Review: Never Have I Ever (Netflix)
Cast: Maitreyi Ramakrishnan, Richa Moorjani, Poorna Jagannathan
Created by: Mindy Kaling
Rating: * * * (3 stars)
Netflix’s newest teen rom-com offering is Mindy Kaling’s Never Have I Ever, a semi-autobiographical series about an Indian-American teenager in California. Tamil-Canadian actress Maitreyi Ramakrishnan makes her screen debut as Devi Ramakrishnan, a likeable and odd teenager coping with the death of her father. Now she’s back for another year of high school, hoping to get a boyfriend and be popular at last.
Devi is a delightful protagonist who is self-absorbed but thoughtful, selfish yet well-meaning, and definitely funny – much of her humour is the typical pop culture banter we’ve grown to love. She’s joined by fellow misfits Eleanor (played by Ramona Young of Santa Clarita Diet) and nerdy Fabiola (Lee Rodriguez) in her endearing, misled attempts to rise up the social ranks. Yes, the show’s trio are an Indian, an Asian-American, and an Afro-Latina, and thankfully it doesn’t make a big deal about this diversity.
At home, Devi’s family comprises her unapologetically sassy mother (Poorna Jagannathan) and cousin Kamala (Richa Moorjani), a biology student at CalTech desperately avoiding her arranged marriage. The cast is rounded up by the talented Niecy Nash as Devi’s therapist as a sounding board for the teen’s outrageous thoughts said aloud. It’s clear that Devi’s newfound popularity attempts stem from grief about her late father, and it seems everyone can see it but her.
The show’s unexpected narrator is none other than tennis legend John McEnroe and the humour of a 61-year-old celebrity narrating the life of a teenage Indian girl is lost on no one. This could’ve been a hit-or-a-miss; luckily McEnroe’s voiceover only adds to the show’s eccentric humour.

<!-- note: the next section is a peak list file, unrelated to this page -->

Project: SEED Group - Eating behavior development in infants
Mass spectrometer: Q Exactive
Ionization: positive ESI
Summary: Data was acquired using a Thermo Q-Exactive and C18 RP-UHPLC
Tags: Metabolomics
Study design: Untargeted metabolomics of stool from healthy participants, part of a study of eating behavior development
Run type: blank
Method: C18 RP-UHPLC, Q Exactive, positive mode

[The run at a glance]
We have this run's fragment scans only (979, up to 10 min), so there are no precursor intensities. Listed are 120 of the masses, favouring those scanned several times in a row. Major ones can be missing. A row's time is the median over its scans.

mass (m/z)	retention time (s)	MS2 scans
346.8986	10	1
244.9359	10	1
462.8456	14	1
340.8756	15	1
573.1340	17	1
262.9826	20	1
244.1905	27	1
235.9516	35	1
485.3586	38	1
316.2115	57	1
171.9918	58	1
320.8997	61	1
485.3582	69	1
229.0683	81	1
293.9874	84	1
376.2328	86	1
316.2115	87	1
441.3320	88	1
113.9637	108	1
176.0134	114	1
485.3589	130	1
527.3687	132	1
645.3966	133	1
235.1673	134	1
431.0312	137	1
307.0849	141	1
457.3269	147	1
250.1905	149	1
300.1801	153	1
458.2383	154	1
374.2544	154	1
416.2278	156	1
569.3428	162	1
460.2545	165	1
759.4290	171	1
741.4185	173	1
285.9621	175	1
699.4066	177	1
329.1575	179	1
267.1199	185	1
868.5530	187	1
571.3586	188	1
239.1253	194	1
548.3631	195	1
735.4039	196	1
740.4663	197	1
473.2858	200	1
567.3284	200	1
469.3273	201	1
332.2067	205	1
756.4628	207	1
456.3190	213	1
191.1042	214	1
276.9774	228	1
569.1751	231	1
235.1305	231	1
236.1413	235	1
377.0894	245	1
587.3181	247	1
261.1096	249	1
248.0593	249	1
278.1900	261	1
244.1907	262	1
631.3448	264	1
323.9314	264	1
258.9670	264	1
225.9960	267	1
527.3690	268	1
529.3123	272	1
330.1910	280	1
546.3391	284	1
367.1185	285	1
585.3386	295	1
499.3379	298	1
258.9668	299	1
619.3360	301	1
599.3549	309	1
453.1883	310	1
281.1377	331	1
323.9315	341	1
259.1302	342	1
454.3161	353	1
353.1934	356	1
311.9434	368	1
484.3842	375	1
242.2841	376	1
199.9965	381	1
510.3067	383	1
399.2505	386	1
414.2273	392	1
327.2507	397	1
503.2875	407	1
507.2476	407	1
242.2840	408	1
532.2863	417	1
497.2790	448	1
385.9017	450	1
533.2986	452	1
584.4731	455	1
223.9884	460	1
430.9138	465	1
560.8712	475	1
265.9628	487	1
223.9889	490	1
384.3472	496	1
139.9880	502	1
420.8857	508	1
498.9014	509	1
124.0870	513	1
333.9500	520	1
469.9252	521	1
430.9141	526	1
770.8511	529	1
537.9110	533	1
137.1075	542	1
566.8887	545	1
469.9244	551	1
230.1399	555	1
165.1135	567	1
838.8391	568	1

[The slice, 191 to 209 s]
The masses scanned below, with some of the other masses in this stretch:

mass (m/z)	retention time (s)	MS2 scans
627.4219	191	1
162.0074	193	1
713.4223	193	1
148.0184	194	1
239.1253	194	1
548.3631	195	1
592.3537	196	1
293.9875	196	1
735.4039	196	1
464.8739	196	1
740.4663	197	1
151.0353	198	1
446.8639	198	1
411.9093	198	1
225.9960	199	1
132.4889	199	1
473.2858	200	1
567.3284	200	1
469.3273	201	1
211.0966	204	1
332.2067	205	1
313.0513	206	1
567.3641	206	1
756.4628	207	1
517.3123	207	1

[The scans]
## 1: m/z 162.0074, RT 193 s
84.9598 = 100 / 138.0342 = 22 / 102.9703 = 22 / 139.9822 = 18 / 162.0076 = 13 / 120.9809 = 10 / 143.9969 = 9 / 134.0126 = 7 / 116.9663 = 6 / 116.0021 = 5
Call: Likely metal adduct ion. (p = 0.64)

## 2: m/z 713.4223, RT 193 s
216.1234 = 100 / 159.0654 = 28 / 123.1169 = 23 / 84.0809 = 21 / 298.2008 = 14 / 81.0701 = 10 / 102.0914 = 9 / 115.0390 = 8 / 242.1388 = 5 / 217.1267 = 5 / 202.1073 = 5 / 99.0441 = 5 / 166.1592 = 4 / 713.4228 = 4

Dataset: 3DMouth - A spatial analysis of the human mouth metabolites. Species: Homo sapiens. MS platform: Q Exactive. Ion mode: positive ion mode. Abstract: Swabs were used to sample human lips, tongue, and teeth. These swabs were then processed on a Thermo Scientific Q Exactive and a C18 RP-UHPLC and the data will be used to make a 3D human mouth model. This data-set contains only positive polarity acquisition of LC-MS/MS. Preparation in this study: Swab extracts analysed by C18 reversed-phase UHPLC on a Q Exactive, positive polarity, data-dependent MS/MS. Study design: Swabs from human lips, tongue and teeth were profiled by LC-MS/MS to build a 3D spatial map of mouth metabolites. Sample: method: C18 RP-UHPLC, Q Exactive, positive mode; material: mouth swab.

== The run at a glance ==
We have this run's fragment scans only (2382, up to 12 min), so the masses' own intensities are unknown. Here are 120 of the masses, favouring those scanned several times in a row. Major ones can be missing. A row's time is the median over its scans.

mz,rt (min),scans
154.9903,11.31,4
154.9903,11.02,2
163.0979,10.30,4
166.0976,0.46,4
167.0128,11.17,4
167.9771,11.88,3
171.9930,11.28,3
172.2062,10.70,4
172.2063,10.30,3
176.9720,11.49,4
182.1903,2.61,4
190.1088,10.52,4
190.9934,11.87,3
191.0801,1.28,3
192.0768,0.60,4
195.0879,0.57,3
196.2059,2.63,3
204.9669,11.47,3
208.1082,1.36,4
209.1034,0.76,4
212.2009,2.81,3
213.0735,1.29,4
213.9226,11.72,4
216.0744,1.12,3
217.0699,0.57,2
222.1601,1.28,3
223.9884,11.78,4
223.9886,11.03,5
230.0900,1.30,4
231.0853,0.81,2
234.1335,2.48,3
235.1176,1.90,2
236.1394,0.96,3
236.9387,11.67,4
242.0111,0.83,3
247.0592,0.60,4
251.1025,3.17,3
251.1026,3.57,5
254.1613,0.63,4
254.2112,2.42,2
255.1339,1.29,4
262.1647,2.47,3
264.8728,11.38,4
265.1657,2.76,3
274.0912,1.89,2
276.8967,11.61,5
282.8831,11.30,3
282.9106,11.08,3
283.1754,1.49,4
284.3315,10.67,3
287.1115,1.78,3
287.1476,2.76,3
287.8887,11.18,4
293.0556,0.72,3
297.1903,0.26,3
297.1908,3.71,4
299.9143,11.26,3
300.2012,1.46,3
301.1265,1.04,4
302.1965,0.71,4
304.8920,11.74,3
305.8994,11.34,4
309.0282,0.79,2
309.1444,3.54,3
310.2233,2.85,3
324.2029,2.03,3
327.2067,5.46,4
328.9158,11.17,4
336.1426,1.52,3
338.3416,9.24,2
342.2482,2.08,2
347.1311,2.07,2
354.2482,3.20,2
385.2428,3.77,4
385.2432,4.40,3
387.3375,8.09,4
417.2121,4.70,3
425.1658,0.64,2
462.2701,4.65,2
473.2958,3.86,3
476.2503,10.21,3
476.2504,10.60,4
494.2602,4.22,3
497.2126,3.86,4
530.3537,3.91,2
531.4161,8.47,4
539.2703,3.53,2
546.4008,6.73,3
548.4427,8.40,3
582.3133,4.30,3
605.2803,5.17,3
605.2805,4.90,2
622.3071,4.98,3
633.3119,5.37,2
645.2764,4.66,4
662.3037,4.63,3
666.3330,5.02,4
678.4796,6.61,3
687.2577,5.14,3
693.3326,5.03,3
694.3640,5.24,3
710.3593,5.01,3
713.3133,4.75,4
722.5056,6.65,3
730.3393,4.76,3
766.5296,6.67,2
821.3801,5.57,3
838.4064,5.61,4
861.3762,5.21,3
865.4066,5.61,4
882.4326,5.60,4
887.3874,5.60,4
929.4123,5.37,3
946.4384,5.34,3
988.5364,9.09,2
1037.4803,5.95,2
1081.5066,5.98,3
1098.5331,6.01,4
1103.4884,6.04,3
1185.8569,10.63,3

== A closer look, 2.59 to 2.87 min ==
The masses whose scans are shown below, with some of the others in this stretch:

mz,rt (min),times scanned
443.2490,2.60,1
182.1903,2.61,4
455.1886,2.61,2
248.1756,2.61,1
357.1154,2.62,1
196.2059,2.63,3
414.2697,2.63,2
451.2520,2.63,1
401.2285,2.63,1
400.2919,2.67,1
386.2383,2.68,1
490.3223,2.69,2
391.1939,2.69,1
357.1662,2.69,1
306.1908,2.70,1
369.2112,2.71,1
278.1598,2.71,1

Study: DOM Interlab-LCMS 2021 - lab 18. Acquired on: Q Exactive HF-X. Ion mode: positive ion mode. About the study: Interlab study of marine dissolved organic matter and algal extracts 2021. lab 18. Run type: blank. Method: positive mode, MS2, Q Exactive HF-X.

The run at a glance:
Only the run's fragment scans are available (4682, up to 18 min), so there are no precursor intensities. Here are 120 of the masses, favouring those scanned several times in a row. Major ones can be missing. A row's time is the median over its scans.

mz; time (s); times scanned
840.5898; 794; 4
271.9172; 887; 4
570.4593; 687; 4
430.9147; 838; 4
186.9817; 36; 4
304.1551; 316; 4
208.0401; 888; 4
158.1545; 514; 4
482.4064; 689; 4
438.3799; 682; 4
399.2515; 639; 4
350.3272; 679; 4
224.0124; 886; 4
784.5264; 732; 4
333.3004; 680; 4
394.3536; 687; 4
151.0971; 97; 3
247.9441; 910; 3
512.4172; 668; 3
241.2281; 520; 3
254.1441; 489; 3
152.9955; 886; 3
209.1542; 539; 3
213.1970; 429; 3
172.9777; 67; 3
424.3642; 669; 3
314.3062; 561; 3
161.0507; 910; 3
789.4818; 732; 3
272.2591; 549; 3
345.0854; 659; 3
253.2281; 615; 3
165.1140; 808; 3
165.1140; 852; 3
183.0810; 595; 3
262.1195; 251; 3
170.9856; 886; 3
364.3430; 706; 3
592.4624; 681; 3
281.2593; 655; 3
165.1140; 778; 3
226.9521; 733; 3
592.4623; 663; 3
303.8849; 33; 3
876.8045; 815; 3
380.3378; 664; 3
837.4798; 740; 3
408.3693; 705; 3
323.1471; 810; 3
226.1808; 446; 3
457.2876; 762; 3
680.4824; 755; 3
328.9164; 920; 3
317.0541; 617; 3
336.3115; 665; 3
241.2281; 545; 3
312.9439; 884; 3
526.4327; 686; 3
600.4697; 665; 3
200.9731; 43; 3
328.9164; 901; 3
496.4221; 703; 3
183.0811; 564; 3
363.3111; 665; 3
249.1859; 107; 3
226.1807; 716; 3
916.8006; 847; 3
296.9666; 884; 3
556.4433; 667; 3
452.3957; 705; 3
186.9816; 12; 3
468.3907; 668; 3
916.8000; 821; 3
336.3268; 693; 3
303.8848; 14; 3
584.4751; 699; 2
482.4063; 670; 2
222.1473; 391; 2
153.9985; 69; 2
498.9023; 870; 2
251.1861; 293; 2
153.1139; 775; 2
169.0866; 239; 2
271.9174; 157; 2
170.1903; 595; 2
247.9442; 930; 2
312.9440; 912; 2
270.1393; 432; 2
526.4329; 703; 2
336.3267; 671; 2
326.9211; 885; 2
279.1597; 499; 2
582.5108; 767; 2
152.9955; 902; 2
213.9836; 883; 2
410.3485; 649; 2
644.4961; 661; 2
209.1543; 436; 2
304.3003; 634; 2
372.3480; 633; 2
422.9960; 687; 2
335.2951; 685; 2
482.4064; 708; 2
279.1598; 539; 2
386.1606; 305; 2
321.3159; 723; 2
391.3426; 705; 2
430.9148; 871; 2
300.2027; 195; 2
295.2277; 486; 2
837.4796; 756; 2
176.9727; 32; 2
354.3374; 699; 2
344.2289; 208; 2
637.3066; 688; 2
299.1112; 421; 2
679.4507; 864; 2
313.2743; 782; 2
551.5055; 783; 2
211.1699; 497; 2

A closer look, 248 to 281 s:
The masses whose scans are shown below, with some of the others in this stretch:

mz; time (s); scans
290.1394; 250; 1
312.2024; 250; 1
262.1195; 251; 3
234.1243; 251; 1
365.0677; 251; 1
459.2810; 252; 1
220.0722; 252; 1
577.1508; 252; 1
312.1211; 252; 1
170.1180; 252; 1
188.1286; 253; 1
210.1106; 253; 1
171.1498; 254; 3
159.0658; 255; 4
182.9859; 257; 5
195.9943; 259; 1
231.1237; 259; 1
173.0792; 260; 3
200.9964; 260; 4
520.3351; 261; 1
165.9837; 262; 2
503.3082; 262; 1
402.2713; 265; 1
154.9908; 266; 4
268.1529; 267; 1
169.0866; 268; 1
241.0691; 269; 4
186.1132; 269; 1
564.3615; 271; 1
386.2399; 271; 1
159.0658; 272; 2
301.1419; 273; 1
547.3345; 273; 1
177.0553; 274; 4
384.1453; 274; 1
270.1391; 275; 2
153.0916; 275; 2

The 20-minute runtimes are ideal for our binging needs this pandemic season. In true Netflix style, the show’s look demonstrates its high production value with a pop-influenced soundtrack. There’s a celebration of diversity that’s not in-your-face about it, and an Indianness that entertains and informs audiences. “Aunties are older Indian women who have no blood relationship to you but are allowed to have opinions on your life and shortcomings,” McEnroe hilariously explains in a deadpan tone.
Showrunner Kaling’s earlier work like The Mindy Project paved the way for a new wave of comedy, but she wasn’t without her critics – like why were all her love interests white? With Never Have I Ever, Kaling and co-creator Lang Fisher (whose impressive writing credits include Brooklyn Nine Nine and 30 Rock) manage to stay culturally authentic without letting ‘being Indian’ define Devi.
Of course, Never Have I Ever isn’t flawless. It relies on teen drama tropes like a bitter rival turned friend, a hot love interest who doesn’t know Devi exists, and (somewhat unnecessary) tantrums to heighten the drama. “Trust me, whatever you guys have going on, my shit’s bigger, okay?” Devi yells disparagingly at her friends, regretting it only moments later.
Despite these minor drawbacks, Never Have I Ever proves to be engaging, warm, and well-written – even with its try-hard moments.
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